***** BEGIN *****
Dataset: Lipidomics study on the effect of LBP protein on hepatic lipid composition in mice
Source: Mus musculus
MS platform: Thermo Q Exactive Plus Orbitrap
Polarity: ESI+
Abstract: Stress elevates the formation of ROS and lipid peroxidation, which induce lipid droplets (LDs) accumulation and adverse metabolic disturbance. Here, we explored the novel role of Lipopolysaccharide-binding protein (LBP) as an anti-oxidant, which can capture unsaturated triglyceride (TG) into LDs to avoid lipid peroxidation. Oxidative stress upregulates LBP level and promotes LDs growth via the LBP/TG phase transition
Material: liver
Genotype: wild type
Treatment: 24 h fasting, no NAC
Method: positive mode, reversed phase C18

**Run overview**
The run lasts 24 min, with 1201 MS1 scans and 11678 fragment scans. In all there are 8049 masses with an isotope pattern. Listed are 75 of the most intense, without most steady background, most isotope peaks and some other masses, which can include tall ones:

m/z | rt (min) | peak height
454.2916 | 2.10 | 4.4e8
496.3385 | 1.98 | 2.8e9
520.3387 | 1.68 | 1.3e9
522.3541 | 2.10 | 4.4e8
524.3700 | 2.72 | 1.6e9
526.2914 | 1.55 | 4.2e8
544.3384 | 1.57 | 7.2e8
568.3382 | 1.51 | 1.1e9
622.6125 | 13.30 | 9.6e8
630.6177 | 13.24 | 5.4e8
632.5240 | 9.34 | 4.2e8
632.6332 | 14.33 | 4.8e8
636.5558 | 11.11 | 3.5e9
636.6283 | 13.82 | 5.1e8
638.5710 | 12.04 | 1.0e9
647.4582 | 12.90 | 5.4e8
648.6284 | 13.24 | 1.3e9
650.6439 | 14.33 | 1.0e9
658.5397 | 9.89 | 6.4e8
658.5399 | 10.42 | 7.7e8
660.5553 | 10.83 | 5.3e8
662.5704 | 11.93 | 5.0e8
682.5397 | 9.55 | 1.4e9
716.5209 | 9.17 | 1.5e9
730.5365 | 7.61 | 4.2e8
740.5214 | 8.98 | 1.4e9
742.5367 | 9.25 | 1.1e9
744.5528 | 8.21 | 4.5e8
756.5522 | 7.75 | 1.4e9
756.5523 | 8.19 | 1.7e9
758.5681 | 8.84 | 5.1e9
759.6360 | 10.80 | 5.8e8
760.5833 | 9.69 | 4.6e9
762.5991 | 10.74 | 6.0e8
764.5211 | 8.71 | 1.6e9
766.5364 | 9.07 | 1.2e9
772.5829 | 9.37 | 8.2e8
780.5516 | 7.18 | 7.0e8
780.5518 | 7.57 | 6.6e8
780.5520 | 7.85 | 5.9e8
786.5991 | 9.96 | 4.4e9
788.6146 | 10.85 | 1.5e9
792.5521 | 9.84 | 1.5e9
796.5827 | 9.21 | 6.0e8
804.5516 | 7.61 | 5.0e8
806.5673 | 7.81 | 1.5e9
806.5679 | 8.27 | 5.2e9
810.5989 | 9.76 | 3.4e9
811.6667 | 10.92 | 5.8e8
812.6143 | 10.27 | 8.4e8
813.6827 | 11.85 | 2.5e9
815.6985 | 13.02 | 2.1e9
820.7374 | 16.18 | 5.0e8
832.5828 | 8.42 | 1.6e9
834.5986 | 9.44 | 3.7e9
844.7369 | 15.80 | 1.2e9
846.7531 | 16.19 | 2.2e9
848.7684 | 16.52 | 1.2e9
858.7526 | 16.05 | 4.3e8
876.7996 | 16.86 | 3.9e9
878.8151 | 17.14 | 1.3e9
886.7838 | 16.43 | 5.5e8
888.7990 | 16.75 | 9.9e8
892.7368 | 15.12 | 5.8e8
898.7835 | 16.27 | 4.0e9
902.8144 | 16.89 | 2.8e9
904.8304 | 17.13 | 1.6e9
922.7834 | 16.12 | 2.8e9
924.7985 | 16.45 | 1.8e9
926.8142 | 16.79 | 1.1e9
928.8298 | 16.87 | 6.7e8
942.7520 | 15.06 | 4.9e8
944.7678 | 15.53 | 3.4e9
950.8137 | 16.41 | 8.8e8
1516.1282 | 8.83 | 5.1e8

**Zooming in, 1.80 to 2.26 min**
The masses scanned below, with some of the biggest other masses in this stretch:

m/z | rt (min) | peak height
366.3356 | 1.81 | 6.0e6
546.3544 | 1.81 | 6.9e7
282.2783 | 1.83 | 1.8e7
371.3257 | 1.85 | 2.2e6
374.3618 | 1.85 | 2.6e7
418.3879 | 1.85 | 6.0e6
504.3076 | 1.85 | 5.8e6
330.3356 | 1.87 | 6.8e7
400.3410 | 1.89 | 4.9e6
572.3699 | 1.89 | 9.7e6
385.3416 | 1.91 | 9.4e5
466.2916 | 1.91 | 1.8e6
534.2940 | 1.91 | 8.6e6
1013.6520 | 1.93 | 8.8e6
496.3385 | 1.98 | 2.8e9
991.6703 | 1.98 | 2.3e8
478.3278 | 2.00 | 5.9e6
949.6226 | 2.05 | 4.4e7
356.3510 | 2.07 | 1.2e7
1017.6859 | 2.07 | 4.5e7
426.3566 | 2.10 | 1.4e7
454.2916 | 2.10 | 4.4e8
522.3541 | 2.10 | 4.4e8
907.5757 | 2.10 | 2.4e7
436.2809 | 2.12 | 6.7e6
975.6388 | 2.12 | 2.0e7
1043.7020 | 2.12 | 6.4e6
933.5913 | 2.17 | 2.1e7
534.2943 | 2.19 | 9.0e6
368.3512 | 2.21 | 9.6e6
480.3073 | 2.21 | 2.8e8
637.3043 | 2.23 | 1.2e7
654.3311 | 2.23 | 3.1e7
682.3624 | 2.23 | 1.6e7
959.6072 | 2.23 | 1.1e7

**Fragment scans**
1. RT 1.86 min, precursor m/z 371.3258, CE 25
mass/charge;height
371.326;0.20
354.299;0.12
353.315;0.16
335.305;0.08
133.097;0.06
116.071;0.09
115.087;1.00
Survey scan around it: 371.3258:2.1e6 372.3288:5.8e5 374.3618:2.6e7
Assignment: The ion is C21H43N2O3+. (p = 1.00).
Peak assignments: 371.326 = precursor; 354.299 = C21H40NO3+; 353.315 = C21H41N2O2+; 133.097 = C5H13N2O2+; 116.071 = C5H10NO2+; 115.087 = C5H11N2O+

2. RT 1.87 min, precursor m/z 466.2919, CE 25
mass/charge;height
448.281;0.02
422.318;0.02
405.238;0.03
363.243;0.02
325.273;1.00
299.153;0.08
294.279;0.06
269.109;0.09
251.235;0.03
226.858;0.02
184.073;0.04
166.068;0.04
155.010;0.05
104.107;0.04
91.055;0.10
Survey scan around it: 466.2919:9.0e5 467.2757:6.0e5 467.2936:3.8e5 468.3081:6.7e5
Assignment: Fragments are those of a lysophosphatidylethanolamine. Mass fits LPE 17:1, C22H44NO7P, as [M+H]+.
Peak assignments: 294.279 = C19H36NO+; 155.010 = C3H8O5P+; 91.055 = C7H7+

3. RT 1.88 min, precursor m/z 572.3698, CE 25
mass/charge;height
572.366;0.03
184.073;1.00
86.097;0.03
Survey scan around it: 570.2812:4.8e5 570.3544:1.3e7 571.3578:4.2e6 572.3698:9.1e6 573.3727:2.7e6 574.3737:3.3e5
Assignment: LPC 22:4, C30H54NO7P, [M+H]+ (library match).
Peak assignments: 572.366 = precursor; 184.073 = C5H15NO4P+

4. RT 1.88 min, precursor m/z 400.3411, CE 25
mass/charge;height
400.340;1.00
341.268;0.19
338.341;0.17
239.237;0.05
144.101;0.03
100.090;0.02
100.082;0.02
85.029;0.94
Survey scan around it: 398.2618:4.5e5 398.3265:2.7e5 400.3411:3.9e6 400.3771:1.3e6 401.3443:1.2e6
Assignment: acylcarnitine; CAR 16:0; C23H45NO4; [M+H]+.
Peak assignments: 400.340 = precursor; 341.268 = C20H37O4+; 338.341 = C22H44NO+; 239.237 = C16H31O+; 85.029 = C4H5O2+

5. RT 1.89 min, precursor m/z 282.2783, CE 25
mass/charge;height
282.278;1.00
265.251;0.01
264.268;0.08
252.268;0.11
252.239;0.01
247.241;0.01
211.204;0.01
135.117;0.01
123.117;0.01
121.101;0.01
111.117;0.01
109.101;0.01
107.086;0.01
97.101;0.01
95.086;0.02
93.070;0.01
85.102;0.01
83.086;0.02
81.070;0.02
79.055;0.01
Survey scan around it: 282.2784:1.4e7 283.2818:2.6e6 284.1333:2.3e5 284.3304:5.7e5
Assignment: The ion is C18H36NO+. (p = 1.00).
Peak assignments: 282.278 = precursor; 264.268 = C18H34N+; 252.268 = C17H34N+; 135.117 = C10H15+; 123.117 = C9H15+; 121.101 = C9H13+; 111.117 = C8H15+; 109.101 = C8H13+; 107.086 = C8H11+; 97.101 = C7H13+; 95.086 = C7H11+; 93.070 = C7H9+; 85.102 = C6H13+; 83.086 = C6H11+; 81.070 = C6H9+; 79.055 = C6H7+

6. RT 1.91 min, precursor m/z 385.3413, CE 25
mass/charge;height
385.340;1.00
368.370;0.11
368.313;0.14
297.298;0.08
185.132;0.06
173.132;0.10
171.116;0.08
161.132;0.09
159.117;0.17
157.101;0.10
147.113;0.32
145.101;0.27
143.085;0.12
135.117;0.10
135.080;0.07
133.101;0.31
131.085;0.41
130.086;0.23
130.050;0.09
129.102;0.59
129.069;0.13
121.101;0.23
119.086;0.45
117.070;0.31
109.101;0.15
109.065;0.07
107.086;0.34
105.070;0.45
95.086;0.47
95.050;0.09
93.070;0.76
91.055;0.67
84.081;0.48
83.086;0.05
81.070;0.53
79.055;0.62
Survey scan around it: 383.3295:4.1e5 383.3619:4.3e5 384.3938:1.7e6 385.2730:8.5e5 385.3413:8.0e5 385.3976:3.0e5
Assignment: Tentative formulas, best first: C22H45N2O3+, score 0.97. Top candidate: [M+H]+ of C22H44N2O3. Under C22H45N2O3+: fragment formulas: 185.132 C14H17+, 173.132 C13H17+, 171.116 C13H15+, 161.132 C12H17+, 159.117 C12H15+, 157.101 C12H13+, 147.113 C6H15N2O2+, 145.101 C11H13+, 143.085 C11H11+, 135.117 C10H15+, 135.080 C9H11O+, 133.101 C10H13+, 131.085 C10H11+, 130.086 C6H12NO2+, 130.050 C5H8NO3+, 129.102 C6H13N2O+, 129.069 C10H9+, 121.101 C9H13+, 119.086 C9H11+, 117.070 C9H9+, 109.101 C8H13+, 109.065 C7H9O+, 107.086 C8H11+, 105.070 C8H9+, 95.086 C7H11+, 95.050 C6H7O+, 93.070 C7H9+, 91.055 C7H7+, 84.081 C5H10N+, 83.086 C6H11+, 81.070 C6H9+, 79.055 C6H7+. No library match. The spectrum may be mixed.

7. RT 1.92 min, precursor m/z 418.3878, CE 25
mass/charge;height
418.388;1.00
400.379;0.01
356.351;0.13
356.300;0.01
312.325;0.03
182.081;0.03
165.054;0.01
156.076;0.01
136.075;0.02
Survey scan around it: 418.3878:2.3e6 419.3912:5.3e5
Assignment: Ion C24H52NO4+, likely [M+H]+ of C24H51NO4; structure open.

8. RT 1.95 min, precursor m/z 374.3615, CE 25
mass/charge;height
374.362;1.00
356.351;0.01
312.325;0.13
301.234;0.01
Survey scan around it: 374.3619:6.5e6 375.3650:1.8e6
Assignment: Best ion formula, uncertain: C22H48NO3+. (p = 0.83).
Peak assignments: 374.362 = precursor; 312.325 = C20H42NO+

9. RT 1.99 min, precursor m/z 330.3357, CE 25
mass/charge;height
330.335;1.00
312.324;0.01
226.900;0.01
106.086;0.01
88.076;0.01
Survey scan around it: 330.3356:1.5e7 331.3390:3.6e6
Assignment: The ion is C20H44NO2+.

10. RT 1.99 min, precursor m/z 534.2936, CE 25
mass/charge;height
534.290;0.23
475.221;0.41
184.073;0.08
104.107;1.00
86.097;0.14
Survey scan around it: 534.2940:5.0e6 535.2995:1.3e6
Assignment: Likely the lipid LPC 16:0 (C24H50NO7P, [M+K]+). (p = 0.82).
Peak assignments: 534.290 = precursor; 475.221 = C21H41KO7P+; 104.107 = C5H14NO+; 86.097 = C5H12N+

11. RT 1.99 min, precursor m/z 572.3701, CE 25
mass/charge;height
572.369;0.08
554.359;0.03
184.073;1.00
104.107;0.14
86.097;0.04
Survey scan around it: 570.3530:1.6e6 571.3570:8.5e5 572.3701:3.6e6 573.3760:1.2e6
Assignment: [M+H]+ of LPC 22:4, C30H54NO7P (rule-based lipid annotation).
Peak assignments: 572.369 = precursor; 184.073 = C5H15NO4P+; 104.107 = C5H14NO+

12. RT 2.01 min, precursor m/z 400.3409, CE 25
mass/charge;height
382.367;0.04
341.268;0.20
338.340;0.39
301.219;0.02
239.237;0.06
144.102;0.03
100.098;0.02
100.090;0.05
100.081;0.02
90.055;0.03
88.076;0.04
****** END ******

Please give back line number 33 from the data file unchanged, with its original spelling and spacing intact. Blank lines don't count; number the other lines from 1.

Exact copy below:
660.5553 | 10.83 | 5.3e8